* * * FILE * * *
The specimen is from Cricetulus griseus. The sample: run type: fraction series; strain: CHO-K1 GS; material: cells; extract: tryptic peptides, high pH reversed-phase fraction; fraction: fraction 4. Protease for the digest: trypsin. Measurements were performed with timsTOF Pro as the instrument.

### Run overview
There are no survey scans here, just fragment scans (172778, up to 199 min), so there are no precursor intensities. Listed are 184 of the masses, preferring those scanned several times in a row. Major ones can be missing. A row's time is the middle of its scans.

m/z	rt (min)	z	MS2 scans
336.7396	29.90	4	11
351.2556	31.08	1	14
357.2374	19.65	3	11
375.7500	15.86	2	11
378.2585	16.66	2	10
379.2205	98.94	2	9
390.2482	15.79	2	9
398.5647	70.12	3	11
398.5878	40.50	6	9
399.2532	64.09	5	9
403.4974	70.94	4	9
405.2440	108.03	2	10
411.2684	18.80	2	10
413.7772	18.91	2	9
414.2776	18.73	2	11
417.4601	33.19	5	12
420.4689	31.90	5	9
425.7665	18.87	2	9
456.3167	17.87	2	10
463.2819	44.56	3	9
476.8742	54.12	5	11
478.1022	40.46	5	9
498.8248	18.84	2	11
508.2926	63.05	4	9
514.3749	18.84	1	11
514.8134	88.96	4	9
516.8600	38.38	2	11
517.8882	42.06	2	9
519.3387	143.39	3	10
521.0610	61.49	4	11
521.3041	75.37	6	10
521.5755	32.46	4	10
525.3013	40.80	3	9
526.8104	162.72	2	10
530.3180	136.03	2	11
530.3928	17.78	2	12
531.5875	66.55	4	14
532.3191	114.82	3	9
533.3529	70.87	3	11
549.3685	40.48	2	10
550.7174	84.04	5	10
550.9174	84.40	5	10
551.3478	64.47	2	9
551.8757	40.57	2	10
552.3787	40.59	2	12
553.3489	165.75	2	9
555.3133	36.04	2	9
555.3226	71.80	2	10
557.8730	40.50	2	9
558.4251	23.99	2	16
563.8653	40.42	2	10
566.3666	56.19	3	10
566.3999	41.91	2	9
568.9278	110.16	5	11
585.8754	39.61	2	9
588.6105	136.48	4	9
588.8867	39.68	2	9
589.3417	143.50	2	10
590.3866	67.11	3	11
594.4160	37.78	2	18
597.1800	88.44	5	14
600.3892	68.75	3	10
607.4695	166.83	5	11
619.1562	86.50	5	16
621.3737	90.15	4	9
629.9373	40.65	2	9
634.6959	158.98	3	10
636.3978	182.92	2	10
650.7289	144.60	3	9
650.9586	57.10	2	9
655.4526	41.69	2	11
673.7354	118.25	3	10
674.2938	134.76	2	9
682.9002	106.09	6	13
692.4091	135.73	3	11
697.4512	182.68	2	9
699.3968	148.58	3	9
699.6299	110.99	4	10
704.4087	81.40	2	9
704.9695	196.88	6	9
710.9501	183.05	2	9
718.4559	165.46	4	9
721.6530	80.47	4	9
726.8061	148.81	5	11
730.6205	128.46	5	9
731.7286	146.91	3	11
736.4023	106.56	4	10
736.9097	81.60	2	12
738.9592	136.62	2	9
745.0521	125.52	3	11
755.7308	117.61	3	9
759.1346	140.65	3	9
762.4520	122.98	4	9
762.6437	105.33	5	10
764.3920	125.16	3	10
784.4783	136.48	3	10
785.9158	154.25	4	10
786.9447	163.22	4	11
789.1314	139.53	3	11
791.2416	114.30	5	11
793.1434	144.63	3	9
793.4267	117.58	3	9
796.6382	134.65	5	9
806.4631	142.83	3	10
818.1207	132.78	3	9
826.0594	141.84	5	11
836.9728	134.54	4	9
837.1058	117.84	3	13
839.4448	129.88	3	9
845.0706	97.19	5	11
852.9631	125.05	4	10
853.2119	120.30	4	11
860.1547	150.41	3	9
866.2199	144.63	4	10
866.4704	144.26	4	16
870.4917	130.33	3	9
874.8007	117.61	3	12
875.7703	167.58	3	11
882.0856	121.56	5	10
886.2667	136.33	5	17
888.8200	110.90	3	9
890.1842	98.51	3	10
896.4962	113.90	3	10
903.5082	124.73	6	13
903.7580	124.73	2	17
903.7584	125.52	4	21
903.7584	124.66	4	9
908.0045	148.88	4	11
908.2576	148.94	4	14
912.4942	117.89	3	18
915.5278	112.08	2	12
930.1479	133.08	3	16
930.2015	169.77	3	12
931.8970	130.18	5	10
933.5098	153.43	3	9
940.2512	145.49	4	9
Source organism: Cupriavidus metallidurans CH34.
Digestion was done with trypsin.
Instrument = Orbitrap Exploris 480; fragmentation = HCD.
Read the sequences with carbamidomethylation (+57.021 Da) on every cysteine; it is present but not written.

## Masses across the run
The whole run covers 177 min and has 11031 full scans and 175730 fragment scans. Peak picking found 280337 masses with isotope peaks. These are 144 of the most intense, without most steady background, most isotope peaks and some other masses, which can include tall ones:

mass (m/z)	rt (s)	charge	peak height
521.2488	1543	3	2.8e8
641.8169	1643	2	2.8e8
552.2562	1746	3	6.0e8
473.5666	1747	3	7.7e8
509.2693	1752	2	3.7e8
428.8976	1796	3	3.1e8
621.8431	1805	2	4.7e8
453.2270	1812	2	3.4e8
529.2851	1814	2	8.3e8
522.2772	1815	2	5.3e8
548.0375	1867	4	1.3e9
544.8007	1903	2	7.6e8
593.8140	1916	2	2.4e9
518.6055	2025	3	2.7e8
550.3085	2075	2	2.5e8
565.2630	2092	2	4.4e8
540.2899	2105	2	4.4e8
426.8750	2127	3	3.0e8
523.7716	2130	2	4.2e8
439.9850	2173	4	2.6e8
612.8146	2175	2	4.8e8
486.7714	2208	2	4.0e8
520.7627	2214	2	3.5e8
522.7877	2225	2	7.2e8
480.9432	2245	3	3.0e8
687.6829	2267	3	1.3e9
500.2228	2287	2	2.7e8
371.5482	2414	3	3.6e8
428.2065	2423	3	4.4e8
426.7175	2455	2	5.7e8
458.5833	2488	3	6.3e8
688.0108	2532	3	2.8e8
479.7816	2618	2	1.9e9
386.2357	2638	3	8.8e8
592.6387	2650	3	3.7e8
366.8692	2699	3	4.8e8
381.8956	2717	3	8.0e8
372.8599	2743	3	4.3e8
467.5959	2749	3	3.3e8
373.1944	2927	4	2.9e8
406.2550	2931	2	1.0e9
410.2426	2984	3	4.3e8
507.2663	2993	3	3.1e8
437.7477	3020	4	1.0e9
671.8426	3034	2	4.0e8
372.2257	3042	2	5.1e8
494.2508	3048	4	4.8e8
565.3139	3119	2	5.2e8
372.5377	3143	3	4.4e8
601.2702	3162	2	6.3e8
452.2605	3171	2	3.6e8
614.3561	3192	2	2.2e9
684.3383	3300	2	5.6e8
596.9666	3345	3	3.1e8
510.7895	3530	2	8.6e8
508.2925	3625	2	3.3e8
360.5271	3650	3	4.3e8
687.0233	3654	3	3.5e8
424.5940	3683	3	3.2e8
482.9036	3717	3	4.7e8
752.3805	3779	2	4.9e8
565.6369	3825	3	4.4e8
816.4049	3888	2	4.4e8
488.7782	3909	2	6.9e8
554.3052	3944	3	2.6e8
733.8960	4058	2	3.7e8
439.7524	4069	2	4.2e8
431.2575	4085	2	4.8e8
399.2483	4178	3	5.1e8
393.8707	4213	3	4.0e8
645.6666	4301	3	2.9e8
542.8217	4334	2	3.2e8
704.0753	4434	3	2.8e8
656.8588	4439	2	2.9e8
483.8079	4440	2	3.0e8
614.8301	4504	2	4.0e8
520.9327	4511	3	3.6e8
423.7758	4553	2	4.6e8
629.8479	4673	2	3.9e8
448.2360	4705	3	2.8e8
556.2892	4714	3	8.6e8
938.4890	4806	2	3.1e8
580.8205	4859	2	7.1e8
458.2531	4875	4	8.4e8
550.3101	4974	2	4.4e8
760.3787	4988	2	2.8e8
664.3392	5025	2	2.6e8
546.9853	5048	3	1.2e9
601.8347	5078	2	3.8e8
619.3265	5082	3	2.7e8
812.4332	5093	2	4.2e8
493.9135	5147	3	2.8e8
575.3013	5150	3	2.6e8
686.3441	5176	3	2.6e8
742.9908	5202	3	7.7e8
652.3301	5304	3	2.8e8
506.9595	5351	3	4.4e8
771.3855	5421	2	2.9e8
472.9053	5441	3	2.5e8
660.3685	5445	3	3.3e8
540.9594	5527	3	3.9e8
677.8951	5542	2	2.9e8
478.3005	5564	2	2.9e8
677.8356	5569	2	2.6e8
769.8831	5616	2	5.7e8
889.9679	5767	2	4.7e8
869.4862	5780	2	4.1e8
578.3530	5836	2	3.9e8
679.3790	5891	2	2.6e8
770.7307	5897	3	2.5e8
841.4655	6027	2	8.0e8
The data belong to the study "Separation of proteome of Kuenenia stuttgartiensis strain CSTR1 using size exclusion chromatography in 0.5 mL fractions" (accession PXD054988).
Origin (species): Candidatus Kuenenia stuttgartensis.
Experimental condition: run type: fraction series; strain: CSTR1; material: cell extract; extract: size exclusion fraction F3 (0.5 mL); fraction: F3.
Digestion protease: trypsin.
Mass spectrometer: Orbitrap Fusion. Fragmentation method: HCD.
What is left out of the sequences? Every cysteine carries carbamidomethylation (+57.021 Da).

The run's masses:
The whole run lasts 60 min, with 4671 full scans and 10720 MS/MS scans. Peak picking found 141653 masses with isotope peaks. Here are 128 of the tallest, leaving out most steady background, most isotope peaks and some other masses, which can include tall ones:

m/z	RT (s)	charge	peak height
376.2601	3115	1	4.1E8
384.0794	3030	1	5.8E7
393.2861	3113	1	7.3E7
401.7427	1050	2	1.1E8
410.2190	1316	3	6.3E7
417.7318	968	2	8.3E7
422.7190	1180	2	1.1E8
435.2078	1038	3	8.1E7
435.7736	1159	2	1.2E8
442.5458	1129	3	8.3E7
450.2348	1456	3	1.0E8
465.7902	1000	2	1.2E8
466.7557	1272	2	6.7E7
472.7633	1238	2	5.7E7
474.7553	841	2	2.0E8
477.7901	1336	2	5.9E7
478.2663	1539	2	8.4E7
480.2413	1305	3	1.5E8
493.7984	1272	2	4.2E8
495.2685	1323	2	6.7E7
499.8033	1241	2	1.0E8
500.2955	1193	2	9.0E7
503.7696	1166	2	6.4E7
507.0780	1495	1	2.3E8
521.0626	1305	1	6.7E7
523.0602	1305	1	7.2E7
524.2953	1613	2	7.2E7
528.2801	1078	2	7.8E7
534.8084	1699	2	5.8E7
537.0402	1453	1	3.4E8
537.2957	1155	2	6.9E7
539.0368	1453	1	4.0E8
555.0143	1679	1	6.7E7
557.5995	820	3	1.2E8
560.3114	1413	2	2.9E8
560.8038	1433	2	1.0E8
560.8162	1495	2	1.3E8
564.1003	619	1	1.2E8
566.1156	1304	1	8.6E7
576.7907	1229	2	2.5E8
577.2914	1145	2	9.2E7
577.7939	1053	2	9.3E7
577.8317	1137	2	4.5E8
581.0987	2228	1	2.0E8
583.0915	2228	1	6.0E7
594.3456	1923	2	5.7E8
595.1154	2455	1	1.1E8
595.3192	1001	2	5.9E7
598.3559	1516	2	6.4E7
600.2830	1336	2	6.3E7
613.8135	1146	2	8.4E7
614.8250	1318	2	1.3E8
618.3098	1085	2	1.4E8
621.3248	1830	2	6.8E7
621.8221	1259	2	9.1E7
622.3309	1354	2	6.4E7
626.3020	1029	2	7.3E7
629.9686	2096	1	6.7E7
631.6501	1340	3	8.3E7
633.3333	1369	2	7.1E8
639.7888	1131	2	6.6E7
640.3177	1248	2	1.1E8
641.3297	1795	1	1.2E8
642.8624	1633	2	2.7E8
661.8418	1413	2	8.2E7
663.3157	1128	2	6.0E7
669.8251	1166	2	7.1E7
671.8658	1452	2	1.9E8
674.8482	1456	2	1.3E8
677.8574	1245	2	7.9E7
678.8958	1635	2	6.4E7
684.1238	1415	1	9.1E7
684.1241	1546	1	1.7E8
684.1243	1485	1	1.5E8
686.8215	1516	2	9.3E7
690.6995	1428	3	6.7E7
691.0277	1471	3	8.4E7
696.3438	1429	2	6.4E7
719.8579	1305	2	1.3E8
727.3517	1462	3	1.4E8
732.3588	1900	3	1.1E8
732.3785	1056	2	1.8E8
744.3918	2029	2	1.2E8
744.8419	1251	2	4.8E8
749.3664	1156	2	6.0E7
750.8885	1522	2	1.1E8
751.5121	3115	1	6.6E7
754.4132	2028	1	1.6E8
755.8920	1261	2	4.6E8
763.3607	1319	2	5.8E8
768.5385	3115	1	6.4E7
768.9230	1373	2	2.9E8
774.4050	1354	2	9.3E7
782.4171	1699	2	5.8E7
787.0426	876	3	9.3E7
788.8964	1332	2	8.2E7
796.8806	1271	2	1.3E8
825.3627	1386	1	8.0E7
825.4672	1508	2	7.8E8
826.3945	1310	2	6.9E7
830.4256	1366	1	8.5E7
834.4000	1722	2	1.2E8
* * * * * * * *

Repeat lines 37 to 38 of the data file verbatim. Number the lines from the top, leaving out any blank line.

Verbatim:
525.3013	40.80	3	9
526.8104	162.72	2	10